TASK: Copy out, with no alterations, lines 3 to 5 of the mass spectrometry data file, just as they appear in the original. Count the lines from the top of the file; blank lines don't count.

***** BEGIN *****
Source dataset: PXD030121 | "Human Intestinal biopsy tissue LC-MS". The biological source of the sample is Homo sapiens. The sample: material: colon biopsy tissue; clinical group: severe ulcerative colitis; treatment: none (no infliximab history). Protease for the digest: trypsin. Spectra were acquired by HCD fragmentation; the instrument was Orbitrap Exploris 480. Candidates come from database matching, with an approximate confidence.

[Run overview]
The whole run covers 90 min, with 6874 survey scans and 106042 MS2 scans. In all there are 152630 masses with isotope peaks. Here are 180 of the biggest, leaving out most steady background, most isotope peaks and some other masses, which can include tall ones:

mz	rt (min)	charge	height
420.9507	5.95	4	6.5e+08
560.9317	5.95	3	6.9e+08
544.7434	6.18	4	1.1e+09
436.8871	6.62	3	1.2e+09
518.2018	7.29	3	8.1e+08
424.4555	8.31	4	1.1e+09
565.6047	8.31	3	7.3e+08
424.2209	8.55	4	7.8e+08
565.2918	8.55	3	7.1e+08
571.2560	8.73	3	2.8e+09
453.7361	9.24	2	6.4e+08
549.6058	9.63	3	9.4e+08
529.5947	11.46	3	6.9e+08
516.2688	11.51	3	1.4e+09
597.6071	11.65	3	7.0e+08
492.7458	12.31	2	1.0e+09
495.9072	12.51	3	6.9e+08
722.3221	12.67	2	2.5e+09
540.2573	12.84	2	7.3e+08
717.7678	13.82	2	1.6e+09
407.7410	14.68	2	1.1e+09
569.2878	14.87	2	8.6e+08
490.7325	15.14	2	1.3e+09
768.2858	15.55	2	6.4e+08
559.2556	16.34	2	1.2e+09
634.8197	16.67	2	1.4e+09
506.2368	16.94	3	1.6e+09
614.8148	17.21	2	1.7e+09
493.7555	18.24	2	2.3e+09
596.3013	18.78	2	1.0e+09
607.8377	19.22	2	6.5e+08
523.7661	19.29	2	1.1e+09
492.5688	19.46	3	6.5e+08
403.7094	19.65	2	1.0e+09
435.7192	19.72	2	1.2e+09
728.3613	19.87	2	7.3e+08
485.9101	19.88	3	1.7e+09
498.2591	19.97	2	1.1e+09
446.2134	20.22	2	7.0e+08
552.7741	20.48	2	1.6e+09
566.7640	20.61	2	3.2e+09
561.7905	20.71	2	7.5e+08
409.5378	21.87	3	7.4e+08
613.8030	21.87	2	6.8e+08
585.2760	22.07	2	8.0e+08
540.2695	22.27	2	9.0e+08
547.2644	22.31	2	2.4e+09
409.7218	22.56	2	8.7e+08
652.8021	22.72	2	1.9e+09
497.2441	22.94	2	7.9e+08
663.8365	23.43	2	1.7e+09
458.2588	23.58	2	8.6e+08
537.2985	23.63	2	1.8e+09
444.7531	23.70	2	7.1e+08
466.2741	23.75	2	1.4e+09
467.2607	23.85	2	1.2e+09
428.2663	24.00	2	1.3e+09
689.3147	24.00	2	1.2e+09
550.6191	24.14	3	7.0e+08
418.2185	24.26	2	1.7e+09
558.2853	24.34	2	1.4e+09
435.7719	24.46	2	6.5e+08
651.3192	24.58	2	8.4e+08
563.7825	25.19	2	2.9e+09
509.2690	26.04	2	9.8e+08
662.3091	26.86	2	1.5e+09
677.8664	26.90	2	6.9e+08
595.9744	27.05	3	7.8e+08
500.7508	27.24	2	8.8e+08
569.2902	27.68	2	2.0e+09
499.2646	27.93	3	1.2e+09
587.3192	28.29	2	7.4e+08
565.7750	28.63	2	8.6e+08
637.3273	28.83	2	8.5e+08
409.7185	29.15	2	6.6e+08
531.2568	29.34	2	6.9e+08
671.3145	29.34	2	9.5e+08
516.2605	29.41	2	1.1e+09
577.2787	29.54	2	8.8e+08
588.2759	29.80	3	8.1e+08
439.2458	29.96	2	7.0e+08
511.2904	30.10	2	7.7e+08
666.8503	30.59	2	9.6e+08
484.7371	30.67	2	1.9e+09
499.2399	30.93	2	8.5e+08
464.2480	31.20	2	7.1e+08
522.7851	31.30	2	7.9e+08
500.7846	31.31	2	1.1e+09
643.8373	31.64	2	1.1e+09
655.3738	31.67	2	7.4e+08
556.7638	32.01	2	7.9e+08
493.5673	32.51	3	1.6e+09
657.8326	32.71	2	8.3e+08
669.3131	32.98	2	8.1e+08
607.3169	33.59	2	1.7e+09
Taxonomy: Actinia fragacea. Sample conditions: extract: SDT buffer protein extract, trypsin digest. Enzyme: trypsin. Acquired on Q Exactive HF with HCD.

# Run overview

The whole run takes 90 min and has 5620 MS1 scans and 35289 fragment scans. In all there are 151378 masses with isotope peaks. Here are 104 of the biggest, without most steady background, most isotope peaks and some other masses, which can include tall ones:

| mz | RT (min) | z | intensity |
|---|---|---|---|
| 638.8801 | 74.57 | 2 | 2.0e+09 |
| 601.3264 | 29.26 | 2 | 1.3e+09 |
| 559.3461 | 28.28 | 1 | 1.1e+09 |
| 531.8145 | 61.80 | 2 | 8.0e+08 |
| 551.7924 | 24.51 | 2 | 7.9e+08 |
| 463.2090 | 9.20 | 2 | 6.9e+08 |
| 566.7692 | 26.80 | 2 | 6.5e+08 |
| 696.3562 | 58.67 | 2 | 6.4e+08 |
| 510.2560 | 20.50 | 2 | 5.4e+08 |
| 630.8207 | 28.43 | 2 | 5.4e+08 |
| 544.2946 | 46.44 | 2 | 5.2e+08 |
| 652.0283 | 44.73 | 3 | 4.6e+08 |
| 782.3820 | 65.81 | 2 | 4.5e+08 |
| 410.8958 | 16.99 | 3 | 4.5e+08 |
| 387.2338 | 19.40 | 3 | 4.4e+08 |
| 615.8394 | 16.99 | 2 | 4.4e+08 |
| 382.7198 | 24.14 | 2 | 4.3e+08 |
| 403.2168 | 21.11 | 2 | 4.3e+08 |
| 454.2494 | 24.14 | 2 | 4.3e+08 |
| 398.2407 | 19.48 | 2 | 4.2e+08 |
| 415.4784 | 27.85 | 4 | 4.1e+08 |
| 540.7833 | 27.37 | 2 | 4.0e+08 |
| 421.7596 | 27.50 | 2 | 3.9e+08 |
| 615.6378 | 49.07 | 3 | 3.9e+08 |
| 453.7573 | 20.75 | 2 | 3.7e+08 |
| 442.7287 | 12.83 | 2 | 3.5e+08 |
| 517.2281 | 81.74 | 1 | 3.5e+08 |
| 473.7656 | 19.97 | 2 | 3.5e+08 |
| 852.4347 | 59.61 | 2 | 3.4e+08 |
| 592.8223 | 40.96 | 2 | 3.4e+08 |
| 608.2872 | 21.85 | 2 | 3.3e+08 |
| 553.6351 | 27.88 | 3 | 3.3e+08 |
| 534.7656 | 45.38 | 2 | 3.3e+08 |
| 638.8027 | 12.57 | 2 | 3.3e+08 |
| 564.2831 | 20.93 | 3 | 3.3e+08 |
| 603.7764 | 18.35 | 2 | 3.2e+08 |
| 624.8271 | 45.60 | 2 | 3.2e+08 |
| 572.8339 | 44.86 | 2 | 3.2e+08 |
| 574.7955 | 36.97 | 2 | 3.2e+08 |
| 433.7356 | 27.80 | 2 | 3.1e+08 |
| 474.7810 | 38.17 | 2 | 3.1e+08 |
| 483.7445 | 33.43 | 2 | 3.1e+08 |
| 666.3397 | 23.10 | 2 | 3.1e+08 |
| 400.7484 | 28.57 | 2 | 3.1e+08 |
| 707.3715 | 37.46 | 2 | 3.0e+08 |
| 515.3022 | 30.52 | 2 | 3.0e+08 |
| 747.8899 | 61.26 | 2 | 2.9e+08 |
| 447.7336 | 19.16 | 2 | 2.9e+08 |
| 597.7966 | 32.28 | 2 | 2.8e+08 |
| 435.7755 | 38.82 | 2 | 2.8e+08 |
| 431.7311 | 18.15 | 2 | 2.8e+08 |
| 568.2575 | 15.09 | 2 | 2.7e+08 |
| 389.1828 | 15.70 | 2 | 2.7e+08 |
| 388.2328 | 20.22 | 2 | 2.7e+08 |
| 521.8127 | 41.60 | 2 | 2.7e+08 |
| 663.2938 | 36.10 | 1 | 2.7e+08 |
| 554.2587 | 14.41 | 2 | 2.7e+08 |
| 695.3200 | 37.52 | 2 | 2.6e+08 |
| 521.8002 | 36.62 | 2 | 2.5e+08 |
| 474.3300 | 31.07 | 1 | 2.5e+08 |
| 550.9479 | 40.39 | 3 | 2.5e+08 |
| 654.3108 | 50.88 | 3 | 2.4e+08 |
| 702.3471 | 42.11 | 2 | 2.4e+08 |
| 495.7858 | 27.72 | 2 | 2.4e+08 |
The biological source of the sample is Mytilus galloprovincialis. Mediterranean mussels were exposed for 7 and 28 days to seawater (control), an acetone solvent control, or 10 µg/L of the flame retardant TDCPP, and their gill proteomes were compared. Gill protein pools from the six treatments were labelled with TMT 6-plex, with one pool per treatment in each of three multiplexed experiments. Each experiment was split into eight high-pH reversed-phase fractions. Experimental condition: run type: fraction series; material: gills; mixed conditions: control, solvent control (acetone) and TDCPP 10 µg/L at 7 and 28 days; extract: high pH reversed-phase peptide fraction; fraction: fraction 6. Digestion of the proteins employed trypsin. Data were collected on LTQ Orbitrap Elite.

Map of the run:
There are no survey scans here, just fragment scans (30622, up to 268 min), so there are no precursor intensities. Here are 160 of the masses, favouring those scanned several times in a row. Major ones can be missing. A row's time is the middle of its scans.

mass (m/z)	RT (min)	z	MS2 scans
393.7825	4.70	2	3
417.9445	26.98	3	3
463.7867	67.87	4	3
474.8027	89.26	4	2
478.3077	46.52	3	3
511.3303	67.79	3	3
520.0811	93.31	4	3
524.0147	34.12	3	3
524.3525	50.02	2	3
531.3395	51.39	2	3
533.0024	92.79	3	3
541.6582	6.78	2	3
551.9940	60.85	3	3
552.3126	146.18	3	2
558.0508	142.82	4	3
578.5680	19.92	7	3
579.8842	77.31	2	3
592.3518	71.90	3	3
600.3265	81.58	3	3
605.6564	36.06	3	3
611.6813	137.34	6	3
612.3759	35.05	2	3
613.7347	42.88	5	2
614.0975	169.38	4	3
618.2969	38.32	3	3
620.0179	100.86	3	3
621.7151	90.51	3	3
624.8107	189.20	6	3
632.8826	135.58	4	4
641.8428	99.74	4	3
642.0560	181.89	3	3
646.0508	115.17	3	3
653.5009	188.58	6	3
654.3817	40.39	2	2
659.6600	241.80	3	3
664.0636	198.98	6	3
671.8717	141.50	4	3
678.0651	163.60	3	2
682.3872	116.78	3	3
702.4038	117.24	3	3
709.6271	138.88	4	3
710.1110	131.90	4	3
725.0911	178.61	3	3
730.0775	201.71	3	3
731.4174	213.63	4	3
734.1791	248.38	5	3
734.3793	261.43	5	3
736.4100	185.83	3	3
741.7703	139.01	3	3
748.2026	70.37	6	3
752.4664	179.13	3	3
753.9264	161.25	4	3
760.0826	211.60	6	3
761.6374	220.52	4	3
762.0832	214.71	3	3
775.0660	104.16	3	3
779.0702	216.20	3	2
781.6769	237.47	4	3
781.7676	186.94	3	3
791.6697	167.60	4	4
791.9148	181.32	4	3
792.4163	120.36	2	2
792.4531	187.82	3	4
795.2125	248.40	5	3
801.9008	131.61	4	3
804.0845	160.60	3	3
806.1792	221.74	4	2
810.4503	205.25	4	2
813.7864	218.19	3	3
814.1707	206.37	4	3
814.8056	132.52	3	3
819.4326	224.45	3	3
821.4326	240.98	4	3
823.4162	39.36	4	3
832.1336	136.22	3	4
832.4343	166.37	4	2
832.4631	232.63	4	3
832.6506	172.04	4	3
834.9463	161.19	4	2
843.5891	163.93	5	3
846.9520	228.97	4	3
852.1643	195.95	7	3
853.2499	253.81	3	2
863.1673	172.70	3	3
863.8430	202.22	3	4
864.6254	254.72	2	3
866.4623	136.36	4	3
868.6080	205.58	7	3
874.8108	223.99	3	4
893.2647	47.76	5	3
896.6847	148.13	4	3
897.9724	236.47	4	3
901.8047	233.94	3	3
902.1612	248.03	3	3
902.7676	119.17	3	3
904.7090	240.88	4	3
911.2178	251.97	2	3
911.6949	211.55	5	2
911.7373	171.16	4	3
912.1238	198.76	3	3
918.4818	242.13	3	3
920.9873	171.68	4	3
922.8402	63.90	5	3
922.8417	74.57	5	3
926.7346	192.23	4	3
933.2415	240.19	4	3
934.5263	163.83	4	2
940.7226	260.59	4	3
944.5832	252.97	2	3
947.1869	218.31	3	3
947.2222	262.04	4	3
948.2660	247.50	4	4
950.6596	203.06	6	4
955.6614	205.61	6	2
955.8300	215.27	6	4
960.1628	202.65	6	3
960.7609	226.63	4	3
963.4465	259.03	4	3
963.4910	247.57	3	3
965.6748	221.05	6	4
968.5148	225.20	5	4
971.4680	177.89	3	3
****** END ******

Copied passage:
The whole run covers 90 min, with 6874 survey scans and 106042 MS2 scans. In all there are 152630 masses with isotope peaks. Here are 180 of the biggest, leaving out most steady background, most isotope peaks and some other masses, which can include tall ones:

mz	rt (min)	charge	height
420.9507	5.95	4	6.5e+08